“My mom says Jeannie’s an angel in heaven. And she says you don’t ever say her name again,” Sharon Mattson says, “We never did.”
But with age came courage for Sharon Mattson.
“And then we started to talk about it.”
It was December 19th, 1949.
“I was at school when it happened.”
A fire leveled the Bryant family home … “a week before Christmas” … on this property in rural Mauston.
“It was just a great big farmhouse.”
9 year-old Sharon watched the fire from a school window.
“They wouldn’t let me go out. I could see the smoke coming out of the house and the flames.”
Sharon’s siblings 5-year-old Forrest, 4-year-old Ricky Jean and 18-month-old Elizabeth were at home with their grandparents.
“Grandma took care of us. She was more of a mother to us than our own mother.”
Newspaper articles at the time tell of a dramatic 2nd story rescue of the children’s grandpa by his elderly wife. But Ricky Jean, or Jeannie, was feared dead.
“I think it bothered him all of his life because I don’t think he stuttered before the fire.”
Sharon’s brother, Forrest has told his sisters how he remembers leaving Elizabeth and Jeannie outside when a woman “… he said she was blonde …” pulled up in a newer-looking car and told Forrest to get help. But, he says the woman sent him to a house down the road instead of one nearby.
“And when he come back… Jeannie was gone,” Sharon says.
Investigators never could find any solid proof of Jeannie’s death. The children’s father, Raymond Bryant, searched the ruins himself.
“He was ashes from one end to the other and his face had ashes on just digging in trying to find her.”
… Never truly believing he’d lost a daughter …
“To his dying day, he said Jeannie, he didn’t feel Jeannie was in that fire.”
Sharon and her siblings began to wonder as well.
“None of us had the same story,” Sharon says, “One of us was told she went through the stairway.”
“Another one, they said, they just couldn’t find Jeannie.”
Sharon and her sister began a search to find Jeannie, seeking out people like Irene Carlson, a neighbor who supposedly followed Forrest back to the Bryant home the day of the fire.
“And she says, you know that poor little guy, I had to practically run to keep up to him, he took off so fast.”
Decades later, Sharon says Carlson revealed a chilling conversation she’d had with their grandma.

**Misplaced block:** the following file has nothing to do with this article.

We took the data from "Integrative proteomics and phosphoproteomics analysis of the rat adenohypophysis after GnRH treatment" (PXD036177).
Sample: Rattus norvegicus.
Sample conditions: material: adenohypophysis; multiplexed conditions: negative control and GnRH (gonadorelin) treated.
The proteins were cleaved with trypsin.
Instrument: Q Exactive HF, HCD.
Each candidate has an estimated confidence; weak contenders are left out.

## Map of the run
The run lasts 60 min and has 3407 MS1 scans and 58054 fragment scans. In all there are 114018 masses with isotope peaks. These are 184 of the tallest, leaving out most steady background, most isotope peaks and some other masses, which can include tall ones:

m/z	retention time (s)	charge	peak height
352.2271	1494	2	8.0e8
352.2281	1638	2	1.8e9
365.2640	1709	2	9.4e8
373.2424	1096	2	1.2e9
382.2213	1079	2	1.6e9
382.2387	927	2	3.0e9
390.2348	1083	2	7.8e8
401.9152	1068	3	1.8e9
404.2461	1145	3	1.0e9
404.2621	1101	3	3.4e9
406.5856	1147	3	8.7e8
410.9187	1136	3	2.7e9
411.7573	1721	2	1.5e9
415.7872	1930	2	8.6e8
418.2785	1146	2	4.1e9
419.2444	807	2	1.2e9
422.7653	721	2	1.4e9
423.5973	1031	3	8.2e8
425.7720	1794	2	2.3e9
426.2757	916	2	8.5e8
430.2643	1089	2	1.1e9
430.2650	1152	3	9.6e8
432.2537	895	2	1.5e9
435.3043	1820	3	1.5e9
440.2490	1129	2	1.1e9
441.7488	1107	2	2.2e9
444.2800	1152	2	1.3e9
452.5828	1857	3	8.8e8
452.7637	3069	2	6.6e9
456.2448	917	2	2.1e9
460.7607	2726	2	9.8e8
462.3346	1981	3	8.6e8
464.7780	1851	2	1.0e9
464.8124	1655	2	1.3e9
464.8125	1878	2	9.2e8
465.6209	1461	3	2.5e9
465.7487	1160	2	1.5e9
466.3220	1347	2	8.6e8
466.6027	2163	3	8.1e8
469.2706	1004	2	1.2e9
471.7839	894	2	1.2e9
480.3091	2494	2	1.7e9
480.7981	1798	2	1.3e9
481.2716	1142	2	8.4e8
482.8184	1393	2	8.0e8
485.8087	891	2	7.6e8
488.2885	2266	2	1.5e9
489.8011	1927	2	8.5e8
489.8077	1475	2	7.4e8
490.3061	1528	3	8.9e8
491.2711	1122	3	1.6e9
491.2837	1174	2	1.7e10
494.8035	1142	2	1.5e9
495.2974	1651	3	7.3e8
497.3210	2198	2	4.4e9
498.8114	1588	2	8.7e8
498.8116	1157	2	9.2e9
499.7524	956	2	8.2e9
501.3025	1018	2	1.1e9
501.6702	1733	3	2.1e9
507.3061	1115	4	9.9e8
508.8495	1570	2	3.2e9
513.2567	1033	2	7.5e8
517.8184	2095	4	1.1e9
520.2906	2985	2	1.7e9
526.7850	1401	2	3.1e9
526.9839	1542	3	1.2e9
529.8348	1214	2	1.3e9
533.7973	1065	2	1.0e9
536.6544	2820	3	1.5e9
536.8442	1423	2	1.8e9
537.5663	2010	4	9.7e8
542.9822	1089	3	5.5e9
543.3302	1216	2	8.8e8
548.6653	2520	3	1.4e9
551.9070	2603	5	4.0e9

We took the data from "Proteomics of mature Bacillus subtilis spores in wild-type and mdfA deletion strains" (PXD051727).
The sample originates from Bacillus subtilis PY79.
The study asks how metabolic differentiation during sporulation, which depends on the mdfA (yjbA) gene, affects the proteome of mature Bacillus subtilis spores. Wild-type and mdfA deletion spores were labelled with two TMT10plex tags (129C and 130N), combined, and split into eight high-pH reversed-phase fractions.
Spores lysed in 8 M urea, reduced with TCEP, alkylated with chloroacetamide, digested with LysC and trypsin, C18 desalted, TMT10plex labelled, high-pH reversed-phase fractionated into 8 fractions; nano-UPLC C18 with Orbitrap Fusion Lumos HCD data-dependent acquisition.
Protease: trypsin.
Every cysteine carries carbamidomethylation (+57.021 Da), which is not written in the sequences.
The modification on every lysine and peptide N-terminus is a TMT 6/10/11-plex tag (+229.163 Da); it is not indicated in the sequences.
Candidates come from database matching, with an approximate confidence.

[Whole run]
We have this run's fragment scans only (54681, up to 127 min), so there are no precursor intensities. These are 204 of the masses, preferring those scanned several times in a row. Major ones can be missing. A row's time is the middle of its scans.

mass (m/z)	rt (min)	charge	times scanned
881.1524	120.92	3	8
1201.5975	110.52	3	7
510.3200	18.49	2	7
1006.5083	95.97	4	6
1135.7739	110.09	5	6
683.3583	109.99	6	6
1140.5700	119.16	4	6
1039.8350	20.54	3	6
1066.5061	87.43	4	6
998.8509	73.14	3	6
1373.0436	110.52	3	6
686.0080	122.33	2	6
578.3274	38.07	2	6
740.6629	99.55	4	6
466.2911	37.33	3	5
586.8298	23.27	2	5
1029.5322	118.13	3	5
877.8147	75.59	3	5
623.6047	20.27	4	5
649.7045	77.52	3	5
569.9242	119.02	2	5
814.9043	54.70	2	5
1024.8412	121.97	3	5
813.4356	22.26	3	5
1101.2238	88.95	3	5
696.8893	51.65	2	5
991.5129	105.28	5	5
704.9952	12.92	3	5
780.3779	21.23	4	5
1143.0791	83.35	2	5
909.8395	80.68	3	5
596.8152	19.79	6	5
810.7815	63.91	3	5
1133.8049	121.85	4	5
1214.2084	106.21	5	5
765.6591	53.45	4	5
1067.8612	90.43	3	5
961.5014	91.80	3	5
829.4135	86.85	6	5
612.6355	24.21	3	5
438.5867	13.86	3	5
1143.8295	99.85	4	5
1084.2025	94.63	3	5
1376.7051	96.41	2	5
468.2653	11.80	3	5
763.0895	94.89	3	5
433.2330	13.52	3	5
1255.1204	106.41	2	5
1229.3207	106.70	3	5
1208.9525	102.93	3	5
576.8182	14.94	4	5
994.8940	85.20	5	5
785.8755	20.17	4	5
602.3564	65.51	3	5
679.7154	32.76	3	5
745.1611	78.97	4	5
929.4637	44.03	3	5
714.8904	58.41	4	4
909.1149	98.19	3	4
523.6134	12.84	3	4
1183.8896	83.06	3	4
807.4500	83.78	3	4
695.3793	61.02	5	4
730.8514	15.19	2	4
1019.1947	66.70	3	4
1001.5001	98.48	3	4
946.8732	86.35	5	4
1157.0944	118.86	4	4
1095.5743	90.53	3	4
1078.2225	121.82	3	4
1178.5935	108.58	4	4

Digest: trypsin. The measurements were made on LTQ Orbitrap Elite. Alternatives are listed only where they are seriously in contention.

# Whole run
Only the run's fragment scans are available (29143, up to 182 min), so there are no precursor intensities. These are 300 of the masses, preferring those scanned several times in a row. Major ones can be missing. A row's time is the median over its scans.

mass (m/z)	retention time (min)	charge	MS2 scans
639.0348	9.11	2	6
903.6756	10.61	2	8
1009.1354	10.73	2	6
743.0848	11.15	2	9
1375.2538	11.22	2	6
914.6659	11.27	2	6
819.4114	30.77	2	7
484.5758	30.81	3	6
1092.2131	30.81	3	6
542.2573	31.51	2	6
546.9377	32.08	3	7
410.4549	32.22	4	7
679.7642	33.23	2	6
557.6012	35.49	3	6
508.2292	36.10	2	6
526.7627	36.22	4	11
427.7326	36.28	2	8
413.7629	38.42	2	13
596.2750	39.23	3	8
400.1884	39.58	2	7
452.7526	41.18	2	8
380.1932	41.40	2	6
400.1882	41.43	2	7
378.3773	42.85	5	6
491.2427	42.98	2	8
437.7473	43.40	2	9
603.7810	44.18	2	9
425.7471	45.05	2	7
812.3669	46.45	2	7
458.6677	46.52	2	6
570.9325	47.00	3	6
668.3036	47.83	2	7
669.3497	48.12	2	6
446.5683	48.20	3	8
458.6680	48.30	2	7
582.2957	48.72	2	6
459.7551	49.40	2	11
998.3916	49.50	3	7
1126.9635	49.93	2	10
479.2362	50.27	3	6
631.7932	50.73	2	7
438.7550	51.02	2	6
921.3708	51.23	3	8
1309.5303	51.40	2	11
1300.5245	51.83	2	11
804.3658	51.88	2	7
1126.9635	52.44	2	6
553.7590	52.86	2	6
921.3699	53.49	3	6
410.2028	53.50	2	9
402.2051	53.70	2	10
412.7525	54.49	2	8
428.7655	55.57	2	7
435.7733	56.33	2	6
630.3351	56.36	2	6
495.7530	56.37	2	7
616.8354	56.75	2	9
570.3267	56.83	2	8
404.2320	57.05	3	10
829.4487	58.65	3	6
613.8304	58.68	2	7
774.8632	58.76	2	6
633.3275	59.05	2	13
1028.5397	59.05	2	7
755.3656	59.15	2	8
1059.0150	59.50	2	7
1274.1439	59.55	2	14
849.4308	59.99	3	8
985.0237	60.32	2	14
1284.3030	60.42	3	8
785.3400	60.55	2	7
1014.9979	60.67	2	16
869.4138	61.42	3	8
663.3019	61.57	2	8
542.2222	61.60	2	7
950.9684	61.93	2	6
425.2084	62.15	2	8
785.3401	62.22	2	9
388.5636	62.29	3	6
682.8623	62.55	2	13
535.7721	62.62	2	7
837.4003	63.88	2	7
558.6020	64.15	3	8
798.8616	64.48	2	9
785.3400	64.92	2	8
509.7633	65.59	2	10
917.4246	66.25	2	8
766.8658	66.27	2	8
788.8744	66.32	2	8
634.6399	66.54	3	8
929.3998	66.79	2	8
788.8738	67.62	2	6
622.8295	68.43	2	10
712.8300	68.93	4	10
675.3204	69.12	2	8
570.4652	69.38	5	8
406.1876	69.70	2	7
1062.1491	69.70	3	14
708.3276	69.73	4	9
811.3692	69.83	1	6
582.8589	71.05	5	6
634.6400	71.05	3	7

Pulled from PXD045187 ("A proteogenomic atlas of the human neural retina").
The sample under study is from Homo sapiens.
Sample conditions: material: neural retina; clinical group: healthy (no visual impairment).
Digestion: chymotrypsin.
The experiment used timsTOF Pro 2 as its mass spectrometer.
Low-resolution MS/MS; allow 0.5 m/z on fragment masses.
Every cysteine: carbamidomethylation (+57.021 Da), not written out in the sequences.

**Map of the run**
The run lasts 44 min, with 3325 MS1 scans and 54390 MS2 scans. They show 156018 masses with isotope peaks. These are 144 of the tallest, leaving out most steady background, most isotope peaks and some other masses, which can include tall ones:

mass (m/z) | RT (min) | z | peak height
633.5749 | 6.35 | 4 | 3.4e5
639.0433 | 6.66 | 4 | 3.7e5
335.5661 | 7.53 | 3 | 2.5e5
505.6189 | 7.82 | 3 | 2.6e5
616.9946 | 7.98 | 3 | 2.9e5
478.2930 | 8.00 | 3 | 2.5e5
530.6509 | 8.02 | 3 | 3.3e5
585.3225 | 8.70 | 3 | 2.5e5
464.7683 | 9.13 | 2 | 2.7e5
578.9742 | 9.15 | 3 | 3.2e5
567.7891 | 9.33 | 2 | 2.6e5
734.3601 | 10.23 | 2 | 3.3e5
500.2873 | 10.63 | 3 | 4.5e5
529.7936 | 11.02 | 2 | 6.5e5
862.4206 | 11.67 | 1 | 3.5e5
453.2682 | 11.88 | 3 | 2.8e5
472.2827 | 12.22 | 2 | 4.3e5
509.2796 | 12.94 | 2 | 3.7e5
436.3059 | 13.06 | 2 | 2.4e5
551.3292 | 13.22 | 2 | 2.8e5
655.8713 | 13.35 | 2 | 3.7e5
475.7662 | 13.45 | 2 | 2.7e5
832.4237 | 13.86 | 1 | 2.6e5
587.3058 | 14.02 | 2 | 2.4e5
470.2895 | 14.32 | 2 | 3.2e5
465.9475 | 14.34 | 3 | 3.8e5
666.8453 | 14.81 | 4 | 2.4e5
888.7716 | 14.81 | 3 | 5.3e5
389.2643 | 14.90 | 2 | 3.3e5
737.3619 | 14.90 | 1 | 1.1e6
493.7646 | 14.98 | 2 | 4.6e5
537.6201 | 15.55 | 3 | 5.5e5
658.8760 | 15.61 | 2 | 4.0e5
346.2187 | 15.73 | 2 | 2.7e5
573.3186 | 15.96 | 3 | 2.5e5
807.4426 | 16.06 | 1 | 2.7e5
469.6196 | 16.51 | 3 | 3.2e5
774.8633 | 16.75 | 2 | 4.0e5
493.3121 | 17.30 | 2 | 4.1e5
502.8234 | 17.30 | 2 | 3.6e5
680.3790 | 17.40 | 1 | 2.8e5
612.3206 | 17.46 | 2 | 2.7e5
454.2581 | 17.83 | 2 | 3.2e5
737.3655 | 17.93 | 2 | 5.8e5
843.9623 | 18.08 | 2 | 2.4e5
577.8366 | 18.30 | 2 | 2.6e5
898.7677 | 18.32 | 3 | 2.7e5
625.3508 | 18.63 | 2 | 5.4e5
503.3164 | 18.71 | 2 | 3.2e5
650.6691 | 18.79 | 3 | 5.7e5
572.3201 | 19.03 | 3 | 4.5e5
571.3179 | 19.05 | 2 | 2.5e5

“And my grandma, I guess, finally says … well she isn’t here. She’s with relatives. You might as well go home.”
Carlson’s revelation, years after their mother — Opal Bryant died — added to the mystery surrounding her life and her relationship with her own mother, the grandma who raised them.
“My grandma never went anywhere. She was always covering up stuff my mom would do.”
Sharon says throughout her childhood Opal would leave the family.
“She was never home. As soon as my dad go, about an hour later, she would take off.”
Then, when the parents split, Opal moved to Washington state, where she re-married. Sharon stayed in Wisconsin with her father. She says Opal would return to the Midwest for weeks at a time though never revealing her exact whereabouts.
“She went and seen somebody… “
… Perhaps Ricky Jean?
Five years after the child’s reported death, a cousin traveling through Georgia sent this postcard to Jeannie, where the family was living in Wisconsin. Sharon found it in her mother’s belongings.
But nothing in her mother’s past has allowed her to close the book on what happened to Jeannie. This is an age-enhanced photo of what her sister might look like today, when a reunion would come too late for their father but fulfill a family dream.
“My stepmother said, when he’d go to town, he’d check everybody about the age that should would be. He would keep looking for her.”
Sharon’s sister, Liz says shortly before her mother’s death, Opal returned to the Midwest with a shirt and coveralls. The clothing — belonging to Jeannie — was on a clothes line the day of the fire. But when Opal came back to Washington, she no longer had the items. Liz believes Jeannie is somewhere in the region, and she thinks the clothing could be key in finding her.
The family’s already tested one woman who proved not to be a match. Meanwhile, Juneau County investigators say a flood destroyed the sheriff’s departments original records.